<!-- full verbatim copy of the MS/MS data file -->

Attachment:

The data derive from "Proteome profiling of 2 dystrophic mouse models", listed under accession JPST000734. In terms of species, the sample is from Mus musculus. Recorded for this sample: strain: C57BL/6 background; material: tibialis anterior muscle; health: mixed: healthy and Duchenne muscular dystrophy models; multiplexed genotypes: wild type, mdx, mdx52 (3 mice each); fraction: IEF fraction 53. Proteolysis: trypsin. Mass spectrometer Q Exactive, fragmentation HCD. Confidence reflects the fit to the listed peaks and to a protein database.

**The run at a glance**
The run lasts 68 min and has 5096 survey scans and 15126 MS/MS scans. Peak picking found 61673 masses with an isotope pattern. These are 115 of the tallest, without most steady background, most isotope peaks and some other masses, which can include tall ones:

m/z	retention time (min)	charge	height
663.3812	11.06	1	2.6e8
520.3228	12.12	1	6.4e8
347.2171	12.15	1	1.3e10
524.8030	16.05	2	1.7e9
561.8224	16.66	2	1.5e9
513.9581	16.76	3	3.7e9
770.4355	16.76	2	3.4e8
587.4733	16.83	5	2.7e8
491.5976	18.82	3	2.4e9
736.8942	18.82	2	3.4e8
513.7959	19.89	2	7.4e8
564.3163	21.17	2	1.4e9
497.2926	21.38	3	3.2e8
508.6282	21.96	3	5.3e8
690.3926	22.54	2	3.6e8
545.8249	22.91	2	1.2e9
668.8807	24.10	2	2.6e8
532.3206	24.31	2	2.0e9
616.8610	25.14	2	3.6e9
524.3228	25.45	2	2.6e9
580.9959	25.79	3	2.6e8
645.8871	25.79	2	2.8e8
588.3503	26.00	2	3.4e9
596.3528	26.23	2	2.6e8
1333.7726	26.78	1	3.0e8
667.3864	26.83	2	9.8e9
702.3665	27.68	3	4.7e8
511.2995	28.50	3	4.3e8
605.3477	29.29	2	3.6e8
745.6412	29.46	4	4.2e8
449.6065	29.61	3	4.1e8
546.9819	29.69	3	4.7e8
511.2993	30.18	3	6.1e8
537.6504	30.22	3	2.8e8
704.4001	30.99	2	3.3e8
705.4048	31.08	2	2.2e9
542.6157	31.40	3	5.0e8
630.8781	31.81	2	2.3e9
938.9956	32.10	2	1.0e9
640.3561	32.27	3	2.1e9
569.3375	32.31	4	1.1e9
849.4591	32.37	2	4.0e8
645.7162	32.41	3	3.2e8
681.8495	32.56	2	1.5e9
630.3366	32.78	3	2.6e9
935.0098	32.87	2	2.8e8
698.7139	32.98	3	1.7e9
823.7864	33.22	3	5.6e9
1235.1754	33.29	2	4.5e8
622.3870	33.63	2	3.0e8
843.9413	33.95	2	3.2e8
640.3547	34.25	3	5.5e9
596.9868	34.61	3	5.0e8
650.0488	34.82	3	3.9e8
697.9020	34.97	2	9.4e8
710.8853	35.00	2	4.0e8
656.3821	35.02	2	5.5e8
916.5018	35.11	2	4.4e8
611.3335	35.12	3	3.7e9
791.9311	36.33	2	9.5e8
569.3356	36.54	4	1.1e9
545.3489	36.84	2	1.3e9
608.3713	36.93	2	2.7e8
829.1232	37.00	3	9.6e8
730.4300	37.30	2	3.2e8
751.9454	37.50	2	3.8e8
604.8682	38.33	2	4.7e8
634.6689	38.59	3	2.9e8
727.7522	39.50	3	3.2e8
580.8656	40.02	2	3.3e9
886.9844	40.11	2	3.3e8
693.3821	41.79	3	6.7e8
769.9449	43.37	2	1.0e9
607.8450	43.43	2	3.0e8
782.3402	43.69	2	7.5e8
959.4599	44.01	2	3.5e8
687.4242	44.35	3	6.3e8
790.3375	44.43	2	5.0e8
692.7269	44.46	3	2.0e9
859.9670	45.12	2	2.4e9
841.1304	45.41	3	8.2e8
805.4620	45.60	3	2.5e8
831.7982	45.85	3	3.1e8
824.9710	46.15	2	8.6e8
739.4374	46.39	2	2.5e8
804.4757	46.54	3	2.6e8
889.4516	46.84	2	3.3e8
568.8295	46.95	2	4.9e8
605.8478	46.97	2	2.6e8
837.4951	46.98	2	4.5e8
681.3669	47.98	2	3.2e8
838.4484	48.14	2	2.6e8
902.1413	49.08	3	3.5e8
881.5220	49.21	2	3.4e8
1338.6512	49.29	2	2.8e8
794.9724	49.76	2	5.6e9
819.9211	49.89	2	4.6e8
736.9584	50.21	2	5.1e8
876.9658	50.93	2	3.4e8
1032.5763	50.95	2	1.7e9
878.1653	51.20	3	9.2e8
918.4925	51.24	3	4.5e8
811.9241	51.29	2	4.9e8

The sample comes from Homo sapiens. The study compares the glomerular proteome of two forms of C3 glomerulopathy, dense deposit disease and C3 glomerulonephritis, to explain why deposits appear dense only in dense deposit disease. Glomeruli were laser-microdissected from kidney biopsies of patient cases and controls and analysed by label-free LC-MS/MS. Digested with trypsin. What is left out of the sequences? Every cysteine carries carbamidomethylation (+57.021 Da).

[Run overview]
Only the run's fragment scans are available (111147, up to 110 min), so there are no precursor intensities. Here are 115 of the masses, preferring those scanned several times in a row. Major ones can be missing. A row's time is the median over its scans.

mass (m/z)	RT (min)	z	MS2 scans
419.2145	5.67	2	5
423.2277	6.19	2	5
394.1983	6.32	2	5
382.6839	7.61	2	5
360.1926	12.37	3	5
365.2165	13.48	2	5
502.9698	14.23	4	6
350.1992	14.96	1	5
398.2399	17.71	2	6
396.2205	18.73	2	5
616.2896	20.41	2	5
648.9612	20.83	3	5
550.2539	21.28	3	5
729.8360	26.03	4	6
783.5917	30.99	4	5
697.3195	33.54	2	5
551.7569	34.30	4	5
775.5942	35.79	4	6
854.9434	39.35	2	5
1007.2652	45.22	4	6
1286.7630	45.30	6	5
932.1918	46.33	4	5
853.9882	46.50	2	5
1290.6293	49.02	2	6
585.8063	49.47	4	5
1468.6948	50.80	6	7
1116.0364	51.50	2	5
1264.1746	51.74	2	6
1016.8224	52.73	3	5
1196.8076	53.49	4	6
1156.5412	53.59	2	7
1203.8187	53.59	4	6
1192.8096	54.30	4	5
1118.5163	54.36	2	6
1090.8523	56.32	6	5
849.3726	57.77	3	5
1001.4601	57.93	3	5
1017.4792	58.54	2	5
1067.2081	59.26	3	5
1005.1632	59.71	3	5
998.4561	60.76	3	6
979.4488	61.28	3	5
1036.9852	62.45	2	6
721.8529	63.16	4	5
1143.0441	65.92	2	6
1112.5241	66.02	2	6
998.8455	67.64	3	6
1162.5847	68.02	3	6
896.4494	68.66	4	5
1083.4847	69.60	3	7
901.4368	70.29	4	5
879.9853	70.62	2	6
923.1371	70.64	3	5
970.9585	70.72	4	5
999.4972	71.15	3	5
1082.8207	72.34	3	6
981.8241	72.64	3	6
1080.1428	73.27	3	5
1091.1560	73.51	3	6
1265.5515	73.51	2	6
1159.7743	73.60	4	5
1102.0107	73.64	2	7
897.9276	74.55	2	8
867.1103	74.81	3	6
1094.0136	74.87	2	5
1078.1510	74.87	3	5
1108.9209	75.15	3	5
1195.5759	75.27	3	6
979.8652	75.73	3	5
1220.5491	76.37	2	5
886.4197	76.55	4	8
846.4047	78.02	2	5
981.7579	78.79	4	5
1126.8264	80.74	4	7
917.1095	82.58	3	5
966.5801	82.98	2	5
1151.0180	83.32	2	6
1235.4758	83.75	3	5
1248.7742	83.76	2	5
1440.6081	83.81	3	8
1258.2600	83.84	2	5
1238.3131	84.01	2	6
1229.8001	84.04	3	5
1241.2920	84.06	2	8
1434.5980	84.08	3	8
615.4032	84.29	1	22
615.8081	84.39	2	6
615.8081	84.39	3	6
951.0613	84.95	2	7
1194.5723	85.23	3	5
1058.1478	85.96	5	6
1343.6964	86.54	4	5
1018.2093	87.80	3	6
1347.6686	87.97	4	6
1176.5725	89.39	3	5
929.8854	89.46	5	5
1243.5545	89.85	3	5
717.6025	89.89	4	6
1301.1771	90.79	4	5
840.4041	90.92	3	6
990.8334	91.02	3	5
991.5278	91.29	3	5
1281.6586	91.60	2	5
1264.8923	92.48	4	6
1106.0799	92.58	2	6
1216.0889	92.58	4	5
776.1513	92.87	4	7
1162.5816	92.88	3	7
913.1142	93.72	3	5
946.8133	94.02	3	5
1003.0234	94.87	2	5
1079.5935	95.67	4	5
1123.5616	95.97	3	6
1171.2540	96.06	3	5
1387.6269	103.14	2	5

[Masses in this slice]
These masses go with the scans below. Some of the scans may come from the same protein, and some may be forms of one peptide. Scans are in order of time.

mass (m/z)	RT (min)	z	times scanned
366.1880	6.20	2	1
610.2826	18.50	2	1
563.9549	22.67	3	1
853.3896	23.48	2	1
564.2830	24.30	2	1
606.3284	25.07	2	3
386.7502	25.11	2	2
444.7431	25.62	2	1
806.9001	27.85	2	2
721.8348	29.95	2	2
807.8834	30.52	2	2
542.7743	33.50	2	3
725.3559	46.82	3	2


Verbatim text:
The data derive from "Proteome profiling of 2 dystrophic mouse models", listed under accession JPST000734. In terms of species, the sample is from Mus musculus. Recorded for this sample: strain: C57BL/6 background; material: tibialis anterior muscle; health: mixed: healthy and Duchenne muscular dystrophy models; multiplexed genotypes: wild type, mdx, mdx52 (3 mice each); fraction: IEF fraction 53. Proteolysis: trypsin. Mass spectrometer Q Exactive, fragmentation HCD. Confidence reflects the fit to the listed peaks and to a protein database.

**The run at a glance**
The run lasts 68 min and has 5096 survey scans and 15126 MS/MS scans. Peak picking found 61673 masses with an isotope pattern. These are 115 of the tallest, without most steady background, most isotope peaks and some other masses, which can include tall ones:

m/z	retention time (min)	charge	height
663.3812	11.06	1	2.6e8
520.3228	12.12	1	6.4e8
347.2171	12.15	1	1.3e10
524.8030	16.05	2	1.7e9
561.8224	16.66	2	1.5e9
513.9581	16.76	3	3.7e9
770.4355	16.76	2	3.4e8
587.4733	16.83	5	2.7e8
491.5976	18.82	3	2.4e9
736.8942	18.82	2	3.4e8
513.7959	19.89	2	7.4e8
564.3163	21.17	2	1.4e9
497.2926	21.38	3	3.2e8
508.6282	21.96	3	5.3e8
690.3926	22.54	2	3.6e8
545.8249	22.91	2	1.2e9
668.8807	24.10	2	2.6e8
532.3206	24.31	2	2.0e9
616.8610	25.14	2	3.6e9
524.3228	25.45	2	2.6e9
580.9959	25.79	3	2.6e8
645.8871	25.79	2	2.8e8
588.3503	26.00	2	3.4e9
596.3528	26.23	2	2.6e8
1333.7726	26.78	1	3.0e8
667.3864	26.83	2	9.8e9
702.3665	27.68	3	4.7e8
511.2995	28.50	3	4.3e8
605.3477	29.29	2	3.6e8
745.6412	29.46	4	4.2e8
449.6065	29.61	3	4.1e8
546.9819	29.69	3	4.7e8
511.2993	30.18	3	6.1e8
537.6504	30.22	3	2.8e8
704.4001	30.99	2	3.3e8
705.4048	31.08	2	2.2e9
542.6157	31.40	3	5.0e8
630.8781	31.81	2	2.3e9
938.9956	32.10	2	1.0e9
640.3561	32.27	3	2.1e9
569.3375	32.31	4	1.1e9
849.4591	32.37	2	4.0e8
645.7162	32.41	3	3.2e8
681.8495	32.56	2	1.5e9
630.3366	32.78	3	2.6e9
935.0098	32.87	2	2.8e8
698.7139	32.98	3	1.7e9
823.7864	33.22	3	5.6e9
1235.1754	33.29	2	4.5e8
622.3870	33.63	2	3.0e8
843.9413	33.95	2	3.2e8
640.3547	34.25	3	5.5e9
596.9868	34.61	3	5.0e8
650.0488	34.82	3	3.9e8
697.9020	34.97	2	9.4e8
710.8853	35.00	2	4.0e8
656.3821	35.02	2	5.5e8
916.5018	35.11	2	4.4e8
611.3335	35.12	3	3.7e9
791.9311	36.33	2	9.5e8
569.3356	36.54	4	1.1e9
545.3489	36.84	2	1.3e9
608.3713	36.93	2	2.7e8
829.1232	37.00	3	9.6e8
730.4300	37.30	2	3.2e8
751.9454	37.50	2	3.8e8
604.8682	38.33	2	4.7e8
634.6689	38.59	3	2.9e8
727.7522	39.50	3	3.2e8
580.8656	40.02	2	3.3e9
886.9844	40.11	2	3.3e8
693.3821	41.79	3	6.7e8
769.9449	43.37	2	1.0e9
607.8450	43.43	2	3.0e8
782.3402	43.69	2	7.5e8
959.4599	44.01	2	3.5e8
687.4242	44.35	3	6.3e8
790.3375	44.43	2	5.0e8
692.7269	44.46	3	2.0e9
859.9670	45.12	2	2.4e9
841.1304	45.41	3	8.2e8
805.4620	45.60	3	2.5e8
831.7982	45.85	3	3.1e8
824.9710	46.15	2	8.6e8
739.4374	46.39	2	2.5e8
804.4757	46.54	3	2.6e8
889.4516	46.84	2	3.3e8
568.8295	46.95	2	4.9e8
605.8478	46.97	2	2.6e8
837.4951	46.98	2	4.5e8
681.3669	47.98	2	3.2e8
838.4484	48.14	2	2.6e8
902.1413	49.08	3	3.5e8
881.5220	49.21	2	3.4e8
1338.6512	49.29	2	2.8e8
794.9724	49.76	2	5.6e9
819.9211	49.89	2	4.6e8
736.9584	50.21	2	5.1e8
876.9658	50.93	2	3.4e8
1032.5763	50.95	2	1.7e9
878.1653	51.20	3	9.2e8
918.4925	51.24	3	4.5e8
811.9241	51.29	2	4.9e8

The sample comes from Homo sapiens. The study compares the glomerular proteome of two forms of C3 glomerulopathy, dense deposit disease and C3 glomerulonephritis, to explain why deposits appear dense only in dense deposit disease. Glomeruli were laser-microdissected from kidney biopsies of patient cases and controls and analysed by label-free LC-MS/MS. Digested with trypsin. What is left out of the sequences? Every cysteine carries carbamidomethylation (+57.021 Da).

[Run overview]
Only the run's fragment scans are available (111147, up to 110 min), so there are no precursor intensities. Here are 115 of the masses, preferring those scanned several times in a row. Major ones can be missing. A row's time is the median over its scans.

mass (m/z)	RT (min)	z	MS2 scans
419.2145	5.67	2	5
423.2277	6.19	2	5
394.1983	6.32	2	5
382.6839	7.61	2	5
360.1926	12.37	3	5
365.2165	13.48	2	5
502.9698	14.23	4	6
350.1992	14.96	1	5
398.2399	17.71	2	6
396.2205	18.73	2	5
616.2896	20.41	2	5
648.9612	20.83	3	5
550.2539	21.28	3	5
729.8360	26.03	4	6
783.5917	30.99	4	5
697.3195	33.54	2	5
551.7569	34.30	4	5
775.5942	35.79	4	6
854.9434	39.35	2	5
1007.2652	45.22	4	6
1286.7630	45.30	6	5
932.1918	46.33	4	5
853.9882	46.50	2	5
1290.6293	49.02	2	6
585.8063	49.47	4	5
1468.6948	50.80	6	7
1116.0364	51.50	2	5
1264.1746	51.74	2	6
1016.8224	52.73	3	5
1196.8076	53.49	4	6
1156.5412	53.59	2	7
1203.8187	53.59	4	6
1192.8096	54.30	4	5
1118.5163	54.36	2	6
1090.8523	56.32	6	5
849.3726	57.77	3	5
1001.4601	57.93	3	5
1017.4792	58.54	2	5
1067.2081	59.26	3	5
1005.1632	59.71	3	5
998.4561	60.76	3	6
979.4488	61.28	3	5
1036.9852	62.45	2	6
721.8529	63.16	4	5
1143.0441	65.92	2	6
1112.5241	66.02	2	6
998.8455	67.64	3	6
1162.5847	68.02	3	6
896.4494	68.66	4	5
1083.4847	69.60	3	7
901.4368	70.29	4	5
879.9853	70.62	2	6
923.1371	70.64	3	5
970.9585	70.72	4	5
999.4972	71.15	3	5
1082.8207	72.34	3	6
981.8241	72.64	3	6
1080.1428	73.27	3	5
1091.1560	73.51	3	6
1265.5515	73.51	2	6
1159.7743	73.60	4	5
1102.0107	73.64	2	7
897.9276	74.55	2	8
867.1103	74.81	3	6
1094.0136	74.87	2	5
1078.1510	74.87	3	5
1108.9209	75.15	3	5
1195.5759	75.27	3	6
979.8652	75.73	3	5
1220.5491	76.37	2	5
886.4197	76.55	4	8
846.4047	78.02	2	5
981.7579	78.79	4	5
1126.8264	80.74	4	7
917.1095	82.58	3	5
966.5801	82.98	2	5
1151.0180	83.32	2	6
1235.4758	83.75	3	5
1248.7742	83.76	2	5
1440.6081	83.81	3	8
1258.2600	83.84	2	5
1238.3131	84.01	2	6
1229.8001	84.04	3	5
1241.2920	84.06	2	8
1434.5980	84.08	3	8
615.4032	84.29	1	22
615.8081	84.39	2	6
615.8081	84.39	3	6
951.0613	84.95	2	7
1194.5723	85.23	3	5
1058.1478	85.96	5	6
1343.6964	86.54	4	5
1018.2093	87.80	3	6
1347.6686	87.97	4	6
1176.5725	89.39	3	5
929.8854	89.46	5	5
1243.5545	89.85	3	5
717.6025	89.89	4	6
1301.1771	90.79	4	5
840.4041	90.92	3	6
990.8334	91.02	3	5
991.5278	91.29	3	5
1281.6586	91.60	2	5
1264.8923	92.48	4	6
1106.0799	92.58	2	6
1216.0889	92.58	4	5
776.1513	92.87	4	7
1162.5816	92.88	3	7
913.1142	93.72	3	5
946.8133	94.02	3	5
1003.0234	94.87	2	5
1079.5935	95.67	4	5
1123.5616	95.97	3	6
1171.2540	96.06	3	5
1387.6269	103.14	2	5

[Masses in this slice]
These masses go with the scans below. Some of the scans may come from the same protein, and some may be forms of one peptide. Scans are in order of time.

mass (m/z)	RT (min)	z	times scanned
366.1880	6.20	2	1
610.2826	18.50	2	1
563.9549	22.67	3	1
853.3896	23.48	2	1
564.2830	24.30	2	1
606.3284	25.07	2	3
386.7502	25.11	2	2
444.7431	25.62	2	1
806.9001	27.85	2	2
721.8348	29.95	2	2
807.8834	30.52	2	2
542.7743	33.50	2	3
725.3559	46.82	3	2